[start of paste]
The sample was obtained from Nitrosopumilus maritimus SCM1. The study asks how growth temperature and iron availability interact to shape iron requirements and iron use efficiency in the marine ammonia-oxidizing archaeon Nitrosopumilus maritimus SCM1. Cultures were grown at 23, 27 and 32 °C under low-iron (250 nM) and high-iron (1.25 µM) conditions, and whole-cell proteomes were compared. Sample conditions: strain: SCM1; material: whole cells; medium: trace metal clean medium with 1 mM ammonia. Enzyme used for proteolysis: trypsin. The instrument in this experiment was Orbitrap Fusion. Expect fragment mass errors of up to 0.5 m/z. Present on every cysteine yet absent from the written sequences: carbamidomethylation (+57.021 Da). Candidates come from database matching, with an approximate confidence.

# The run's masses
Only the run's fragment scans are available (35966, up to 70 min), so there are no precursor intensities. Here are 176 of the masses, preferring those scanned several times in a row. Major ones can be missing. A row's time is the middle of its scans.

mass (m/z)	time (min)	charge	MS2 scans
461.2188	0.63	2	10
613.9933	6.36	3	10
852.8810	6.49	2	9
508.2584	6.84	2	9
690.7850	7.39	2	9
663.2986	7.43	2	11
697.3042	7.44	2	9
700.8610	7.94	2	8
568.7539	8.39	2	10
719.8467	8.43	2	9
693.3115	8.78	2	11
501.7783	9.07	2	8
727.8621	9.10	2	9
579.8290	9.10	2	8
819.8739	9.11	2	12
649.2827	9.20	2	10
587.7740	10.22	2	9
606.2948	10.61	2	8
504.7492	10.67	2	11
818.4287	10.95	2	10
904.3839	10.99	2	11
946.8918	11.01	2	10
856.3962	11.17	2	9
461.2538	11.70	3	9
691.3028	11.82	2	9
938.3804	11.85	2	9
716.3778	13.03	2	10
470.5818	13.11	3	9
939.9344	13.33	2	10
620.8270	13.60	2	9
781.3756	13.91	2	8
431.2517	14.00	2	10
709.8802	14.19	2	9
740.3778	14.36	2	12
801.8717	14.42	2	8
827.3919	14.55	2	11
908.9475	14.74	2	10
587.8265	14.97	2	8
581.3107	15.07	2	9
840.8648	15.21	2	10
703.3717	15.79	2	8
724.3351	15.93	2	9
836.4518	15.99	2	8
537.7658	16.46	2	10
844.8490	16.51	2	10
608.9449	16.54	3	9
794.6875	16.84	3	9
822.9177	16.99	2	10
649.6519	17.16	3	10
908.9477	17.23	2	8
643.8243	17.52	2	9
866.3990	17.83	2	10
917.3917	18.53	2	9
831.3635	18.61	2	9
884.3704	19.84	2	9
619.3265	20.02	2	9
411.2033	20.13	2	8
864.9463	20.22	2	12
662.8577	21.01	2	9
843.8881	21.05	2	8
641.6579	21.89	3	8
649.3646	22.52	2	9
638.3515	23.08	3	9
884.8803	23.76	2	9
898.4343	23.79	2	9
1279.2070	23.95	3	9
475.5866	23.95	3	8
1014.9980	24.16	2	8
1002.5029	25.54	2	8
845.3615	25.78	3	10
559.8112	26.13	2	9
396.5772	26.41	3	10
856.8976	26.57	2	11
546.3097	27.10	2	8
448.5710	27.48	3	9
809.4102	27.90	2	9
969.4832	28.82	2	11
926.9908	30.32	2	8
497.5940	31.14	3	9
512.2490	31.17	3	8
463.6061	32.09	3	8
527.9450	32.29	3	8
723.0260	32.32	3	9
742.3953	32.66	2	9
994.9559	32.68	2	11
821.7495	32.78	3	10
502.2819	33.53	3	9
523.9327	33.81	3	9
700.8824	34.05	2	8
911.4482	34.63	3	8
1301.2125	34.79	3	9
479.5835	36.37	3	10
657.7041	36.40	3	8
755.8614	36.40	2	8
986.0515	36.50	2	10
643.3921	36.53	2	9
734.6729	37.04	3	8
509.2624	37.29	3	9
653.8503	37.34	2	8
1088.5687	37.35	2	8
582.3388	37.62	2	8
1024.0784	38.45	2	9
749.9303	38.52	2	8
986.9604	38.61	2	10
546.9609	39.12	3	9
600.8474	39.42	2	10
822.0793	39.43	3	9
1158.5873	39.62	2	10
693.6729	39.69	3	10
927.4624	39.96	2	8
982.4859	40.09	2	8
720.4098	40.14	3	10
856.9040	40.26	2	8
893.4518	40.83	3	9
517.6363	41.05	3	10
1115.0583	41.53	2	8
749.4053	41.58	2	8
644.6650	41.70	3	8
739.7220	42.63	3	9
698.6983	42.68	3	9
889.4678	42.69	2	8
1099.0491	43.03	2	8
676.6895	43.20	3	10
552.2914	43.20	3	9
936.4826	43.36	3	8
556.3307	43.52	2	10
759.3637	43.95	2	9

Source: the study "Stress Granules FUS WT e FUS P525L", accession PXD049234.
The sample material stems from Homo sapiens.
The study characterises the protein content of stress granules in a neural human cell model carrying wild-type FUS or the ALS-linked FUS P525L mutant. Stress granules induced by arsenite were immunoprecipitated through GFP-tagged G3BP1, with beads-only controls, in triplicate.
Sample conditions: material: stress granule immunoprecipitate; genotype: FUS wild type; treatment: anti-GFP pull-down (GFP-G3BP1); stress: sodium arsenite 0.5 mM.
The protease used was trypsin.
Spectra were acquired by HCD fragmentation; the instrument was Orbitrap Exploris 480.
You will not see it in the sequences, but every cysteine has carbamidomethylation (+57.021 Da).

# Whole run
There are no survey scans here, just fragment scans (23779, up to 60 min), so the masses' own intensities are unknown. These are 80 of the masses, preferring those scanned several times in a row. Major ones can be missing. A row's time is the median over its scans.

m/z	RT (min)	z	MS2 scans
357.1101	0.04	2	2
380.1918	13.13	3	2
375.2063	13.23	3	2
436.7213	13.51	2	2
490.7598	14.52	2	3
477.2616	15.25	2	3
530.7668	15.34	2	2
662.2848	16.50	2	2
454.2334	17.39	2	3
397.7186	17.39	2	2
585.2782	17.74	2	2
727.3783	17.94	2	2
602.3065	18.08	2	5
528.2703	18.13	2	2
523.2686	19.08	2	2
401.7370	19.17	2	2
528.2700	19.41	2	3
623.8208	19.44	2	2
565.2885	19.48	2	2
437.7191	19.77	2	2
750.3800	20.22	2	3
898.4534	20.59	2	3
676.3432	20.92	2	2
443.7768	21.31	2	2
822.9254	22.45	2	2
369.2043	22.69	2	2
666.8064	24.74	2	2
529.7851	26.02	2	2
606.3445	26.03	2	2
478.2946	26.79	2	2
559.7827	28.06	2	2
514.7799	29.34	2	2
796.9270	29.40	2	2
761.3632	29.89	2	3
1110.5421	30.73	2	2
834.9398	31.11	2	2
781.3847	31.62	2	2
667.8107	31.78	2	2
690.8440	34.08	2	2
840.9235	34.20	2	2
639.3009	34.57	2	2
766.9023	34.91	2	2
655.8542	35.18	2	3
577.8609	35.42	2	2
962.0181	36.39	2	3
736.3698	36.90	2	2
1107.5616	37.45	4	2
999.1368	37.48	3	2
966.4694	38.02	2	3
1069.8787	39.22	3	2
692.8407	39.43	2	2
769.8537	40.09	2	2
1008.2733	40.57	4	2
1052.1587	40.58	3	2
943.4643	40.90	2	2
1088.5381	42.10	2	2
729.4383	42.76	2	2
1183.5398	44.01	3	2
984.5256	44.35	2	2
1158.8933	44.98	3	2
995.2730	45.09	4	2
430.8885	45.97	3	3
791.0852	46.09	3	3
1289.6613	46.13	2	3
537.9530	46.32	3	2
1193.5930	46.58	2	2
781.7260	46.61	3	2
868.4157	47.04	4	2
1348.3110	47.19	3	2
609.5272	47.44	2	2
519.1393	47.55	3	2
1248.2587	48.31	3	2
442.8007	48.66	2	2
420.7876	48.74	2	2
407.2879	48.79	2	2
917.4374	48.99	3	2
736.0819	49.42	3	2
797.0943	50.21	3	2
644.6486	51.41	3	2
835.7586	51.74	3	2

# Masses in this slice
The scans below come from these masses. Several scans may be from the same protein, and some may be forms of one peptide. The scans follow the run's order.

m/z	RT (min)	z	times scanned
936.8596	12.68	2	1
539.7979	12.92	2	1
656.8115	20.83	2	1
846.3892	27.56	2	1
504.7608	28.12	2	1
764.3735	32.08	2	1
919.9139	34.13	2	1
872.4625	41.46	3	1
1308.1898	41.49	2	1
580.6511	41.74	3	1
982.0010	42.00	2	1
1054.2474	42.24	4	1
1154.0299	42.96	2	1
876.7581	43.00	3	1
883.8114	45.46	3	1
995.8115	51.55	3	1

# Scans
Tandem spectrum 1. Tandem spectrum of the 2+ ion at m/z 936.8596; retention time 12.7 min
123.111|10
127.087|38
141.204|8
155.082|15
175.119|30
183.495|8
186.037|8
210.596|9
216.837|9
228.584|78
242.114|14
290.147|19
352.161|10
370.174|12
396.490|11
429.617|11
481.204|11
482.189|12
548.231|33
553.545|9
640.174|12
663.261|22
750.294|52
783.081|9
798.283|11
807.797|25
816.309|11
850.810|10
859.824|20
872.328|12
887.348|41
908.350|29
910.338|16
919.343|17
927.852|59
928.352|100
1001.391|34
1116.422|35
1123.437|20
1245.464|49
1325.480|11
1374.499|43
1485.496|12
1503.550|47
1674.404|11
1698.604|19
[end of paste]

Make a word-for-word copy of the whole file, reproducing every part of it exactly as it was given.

The sample was obtained from Nitrosopumilus maritimus SCM1. The study asks how growth temperature and iron availability interact to shape iron requirements and iron use efficiency in the marine ammonia-oxidizing archaeon Nitrosopumilus maritimus SCM1. Cultures were grown at 23, 27 and 32 °C under low-iron (250 nM) and high-iron (1.25 µM) conditions, and whole-cell proteomes were compared. Sample conditions: strain: SCM1; material: whole cells; medium: trace metal clean medium with 1 mM ammonia. Enzyme used for proteolysis: trypsin. The instrument in this experiment was Orbitrap Fusion. Expect fragment mass errors of up to 0.5 m/z. Present on every cysteine yet absent from the written sequences: carbamidomethylation (+57.021 Da). Candidates come from database matching, with an approximate confidence.

# The run's masses
Only the run's fragment scans are available (35966, up to 70 min), so there are no precursor intensities. Here are 176 of the masses, preferring those scanned several times in a row. Major ones can be missing. A row's time is the middle of its scans.

mass (m/z)	time (min)	charge	MS2 scans
461.2188	0.63	2	10
613.9933	6.36	3	10
852.8810	6.49	2	9
508.2584	6.84	2	9
690.7850	7.39	2	9
663.2986	7.43	2	11
697.3042	7.44	2	9
700.8610	7.94	2	8
568.7539	8.39	2	10
719.8467	8.43	2	9
693.3115	8.78	2	11
501.7783	9.07	2	8
727.8621	9.10	2	9
579.8290	9.10	2	8
819.8739	9.11	2	12
649.2827	9.20	2	10
587.7740	10.22	2	9
606.2948	10.61	2	8
504.7492	10.67	2	11
818.4287	10.95	2	10
904.3839	10.99	2	11
946.8918	11.01	2	10
856.3962	11.17	2	9
461.2538	11.70	3	9
691.3028	11.82	2	9
938.3804	11.85	2	9
716.3778	13.03	2	10
470.5818	13.11	3	9
939.9344	13.33	2	10
620.8270	13.60	2	9
781.3756	13.91	2	8
431.2517	14.00	2	10
709.8802	14.19	2	9
740.3778	14.36	2	12
801.8717	14.42	2	8
827.3919	14.55	2	11
908.9475	14.74	2	10
587.8265	14.97	2	8
581.3107	15.07	2	9
840.8648	15.21	2	10
703.3717	15.79	2	8
724.3351	15.93	2	9
836.4518	15.99	2	8
537.7658	16.46	2	10
844.8490	16.51	2	10
608.9449	16.54	3	9
794.6875	16.84	3	9
822.9177	16.99	2	10
649.6519	17.16	3	10
908.9477	17.23	2	8
643.8243	17.52	2	9
866.3990	17.83	2	10
917.3917	18.53	2	9
831.3635	18.61	2	9
884.3704	19.84	2	9
619.3265	20.02	2	9
411.2033	20.13	2	8
864.9463	20.22	2	12
662.8577	21.01	2	9
843.8881	21.05	2	8
641.6579	21.89	3	8
649.3646	22.52	2	9
638.3515	23.08	3	9
884.8803	23.76	2	9
898.4343	23.79	2	9
1279.2070	23.95	3	9
475.5866	23.95	3	8
1014.9980	24.16	2	8
1002.5029	25.54	2	8
845.3615	25.78	3	10
559.8112	26.13	2	9
396.5772	26.41	3	10
856.8976	26.57	2	11
546.3097	27.10	2	8
448.5710	27.48	3	9
809.4102	27.90	2	9
969.4832	28.82	2	11
926.9908	30.32	2	8
497.5940	31.14	3	9
512.2490	31.17	3	8
463.6061	32.09	3	8
527.9450	32.29	3	8
723.0260	32.32	3	9
742.3953	32.66	2	9
994.9559	32.68	2	11
821.7495	32.78	3	10
502.2819	33.53	3	9
523.9327	33.81	3	9
700.8824	34.05	2	8
911.4482	34.63	3	8
1301.2125	34.79	3	9
479.5835	36.37	3	10
657.7041	36.40	3	8
755.8614	36.40	2	8
986.0515	36.50	2	10
643.3921	36.53	2	9
734.6729	37.04	3	8
509.2624	37.29	3	9
653.8503	37.34	2	8
1088.5687	37.35	2	8
582.3388	37.62	2	8
1024.0784	38.45	2	9
749.9303	38.52	2	8
986.9604	38.61	2	10
546.9609	39.12	3	9
600.8474	39.42	2	10
822.0793	39.43	3	9
1158.5873	39.62	2	10
693.6729	39.69	3	10
927.4624	39.96	2	8
982.4859	40.09	2	8
720.4098	40.14	3	10
856.9040	40.26	2	8
893.4518	40.83	3	9
517.6363	41.05	3	10
1115.0583	41.53	2	8
749.4053	41.58	2	8
644.6650	41.70	3	8
739.7220	42.63	3	9
698.6983	42.68	3	9
889.4678	42.69	2	8
1099.0491	43.03	2	8
676.6895	43.20	3	10
552.2914	43.20	3	9
936.4826	43.36	3	8
556.3307	43.52	2	10
759.3637	43.95	2	9

Source: the study "Stress Granules FUS WT e FUS P525L", accession PXD049234.
The sample material stems from Homo sapiens.
The study characterises the protein content of stress granules in a neural human cell model carrying wild-type FUS or the ALS-linked FUS P525L mutant. Stress granules induced by arsenite were immunoprecipitated through GFP-tagged G3BP1, with beads-only controls, in triplicate.
Sample conditions: material: stress granule immunoprecipitate; genotype: FUS wild type; treatment: anti-GFP pull-down (GFP-G3BP1); stress: sodium arsenite 0.5 mM.
The protease used was trypsin.
Spectra were acquired by HCD fragmentation; the instrument was Orbitrap Exploris 480.
You will not see it in the sequences, but every cysteine has carbamidomethylation (+57.021 Da).

# Whole run
There are no survey scans here, just fragment scans (23779, up to 60 min), so the masses' own intensities are unknown. These are 80 of the masses, preferring those scanned several times in a row. Major ones can be missing. A row's time is the median over its scans.

m/z	RT (min)	z	MS2 scans
357.1101	0.04	2	2
380.1918	13.13	3	2
375.2063	13.23	3	2
436.7213	13.51	2	2
490.7598	14.52	2	3
477.2616	15.25	2	3
530.7668	15.34	2	2
662.2848	16.50	2	2
454.2334	17.39	2	3
397.7186	17.39	2	2
585.2782	17.74	2	2
727.3783	17.94	2	2
602.3065	18.08	2	5
528.2703	18.13	2	2
523.2686	19.08	2	2
401.7370	19.17	2	2
528.2700	19.41	2	3
623.8208	19.44	2	2
565.2885	19.48	2	2
437.7191	19.77	2	2
750.3800	20.22	2	3
898.4534	20.59	2	3
676.3432	20.92	2	2
443.7768	21.31	2	2
822.9254	22.45	2	2
369.2043	22.69	2	2
666.8064	24.74	2	2
529.7851	26.02	2	2
606.3445	26.03	2	2
478.2946	26.79	2	2
559.7827	28.06	2	2
514.7799	29.34	2	2
796.9270	29.40	2	2
761.3632	29.89	2	3
1110.5421	30.73	2	2
834.9398	31.11	2	2
781.3847	31.62	2	2
667.8107	31.78	2	2
690.8440	34.08	2	2
840.9235	34.20	2	2
639.3009	34.57	2	2
766.9023	34.91	2	2
655.8542	35.18	2	3
577.8609	35.42	2	2
962.0181	36.39	2	3
736.3698	36.90	2	2
1107.5616	37.45	4	2
999.1368	37.48	3	2
966.4694	38.02	2	3
1069.8787	39.22	3	2
692.8407	39.43	2	2
769.8537	40.09	2	2
1008.2733	40.57	4	2
1052.1587	40.58	3	2
943.4643	40.90	2	2
1088.5381	42.10	2	2
729.4383	42.76	2	2
1183.5398	44.01	3	2
984.5256	44.35	2	2
1158.8933	44.98	3	2
995.2730	45.09	4	2
430.8885	45.97	3	3
791.0852	46.09	3	3
1289.6613	46.13	2	3
537.9530	46.32	3	2
1193.5930	46.58	2	2
781.7260	46.61	3	2
868.4157	47.04	4	2
1348.3110	47.19	3	2
609.5272	47.44	2	2
519.1393	47.55	3	2
1248.2587	48.31	3	2
442.8007	48.66	2	2
420.7876	48.74	2	2
407.2879	48.79	2	2
917.4374	48.99	3	2
736.0819	49.42	3	2
797.0943	50.21	3	2
644.6486	51.41	3	2
835.7586	51.74	3	2

# Masses in this slice
The scans below come from these masses. Several scans may be from the same protein, and some may be forms of one peptide. The scans follow the run's order.

m/z	RT (min)	z	times scanned
936.8596	12.68	2	1
539.7979	12.92	2	1
656.8115	20.83	2	1
846.3892	27.56	2	1
504.7608	28.12	2	1
764.3735	32.08	2	1
919.9139	34.13	2	1
872.4625	41.46	3	1
1308.1898	41.49	2	1
580.6511	41.74	3	1
982.0010	42.00	2	1
1054.2474	42.24	4	1
1154.0299	42.96	2	1
876.7581	43.00	3	1
883.8114	45.46	3	1
995.8115	51.55	3	1

# Scans
Tandem spectrum 1. Tandem spectrum of the 2+ ion at m/z 936.8596; retention time 12.7 min
123.111|10
127.087|38
141.204|8
155.082|15
175.119|30
183.495|8
186.037|8
210.596|9
216.837|9
228.584|78
242.114|14
290.147|19
352.161|10
370.174|12
396.490|11
429.617|11
481.204|11
482.189|12
548.231|33
553.545|9
640.174|12
663.261|22
750.294|52
783.081|9
798.283|11
807.797|25
816.309|11
850.810|10
859.824|20
872.328|12
887.348|41
908.350|29
910.338|16
919.343|17
927.852|59
928.352|100
1001.391|34
1116.422|35
1123.437|20
1245.464|49
1325.480|11
1374.499|43
1485.496|12
1503.550|47
1674.404|11
1698.604|19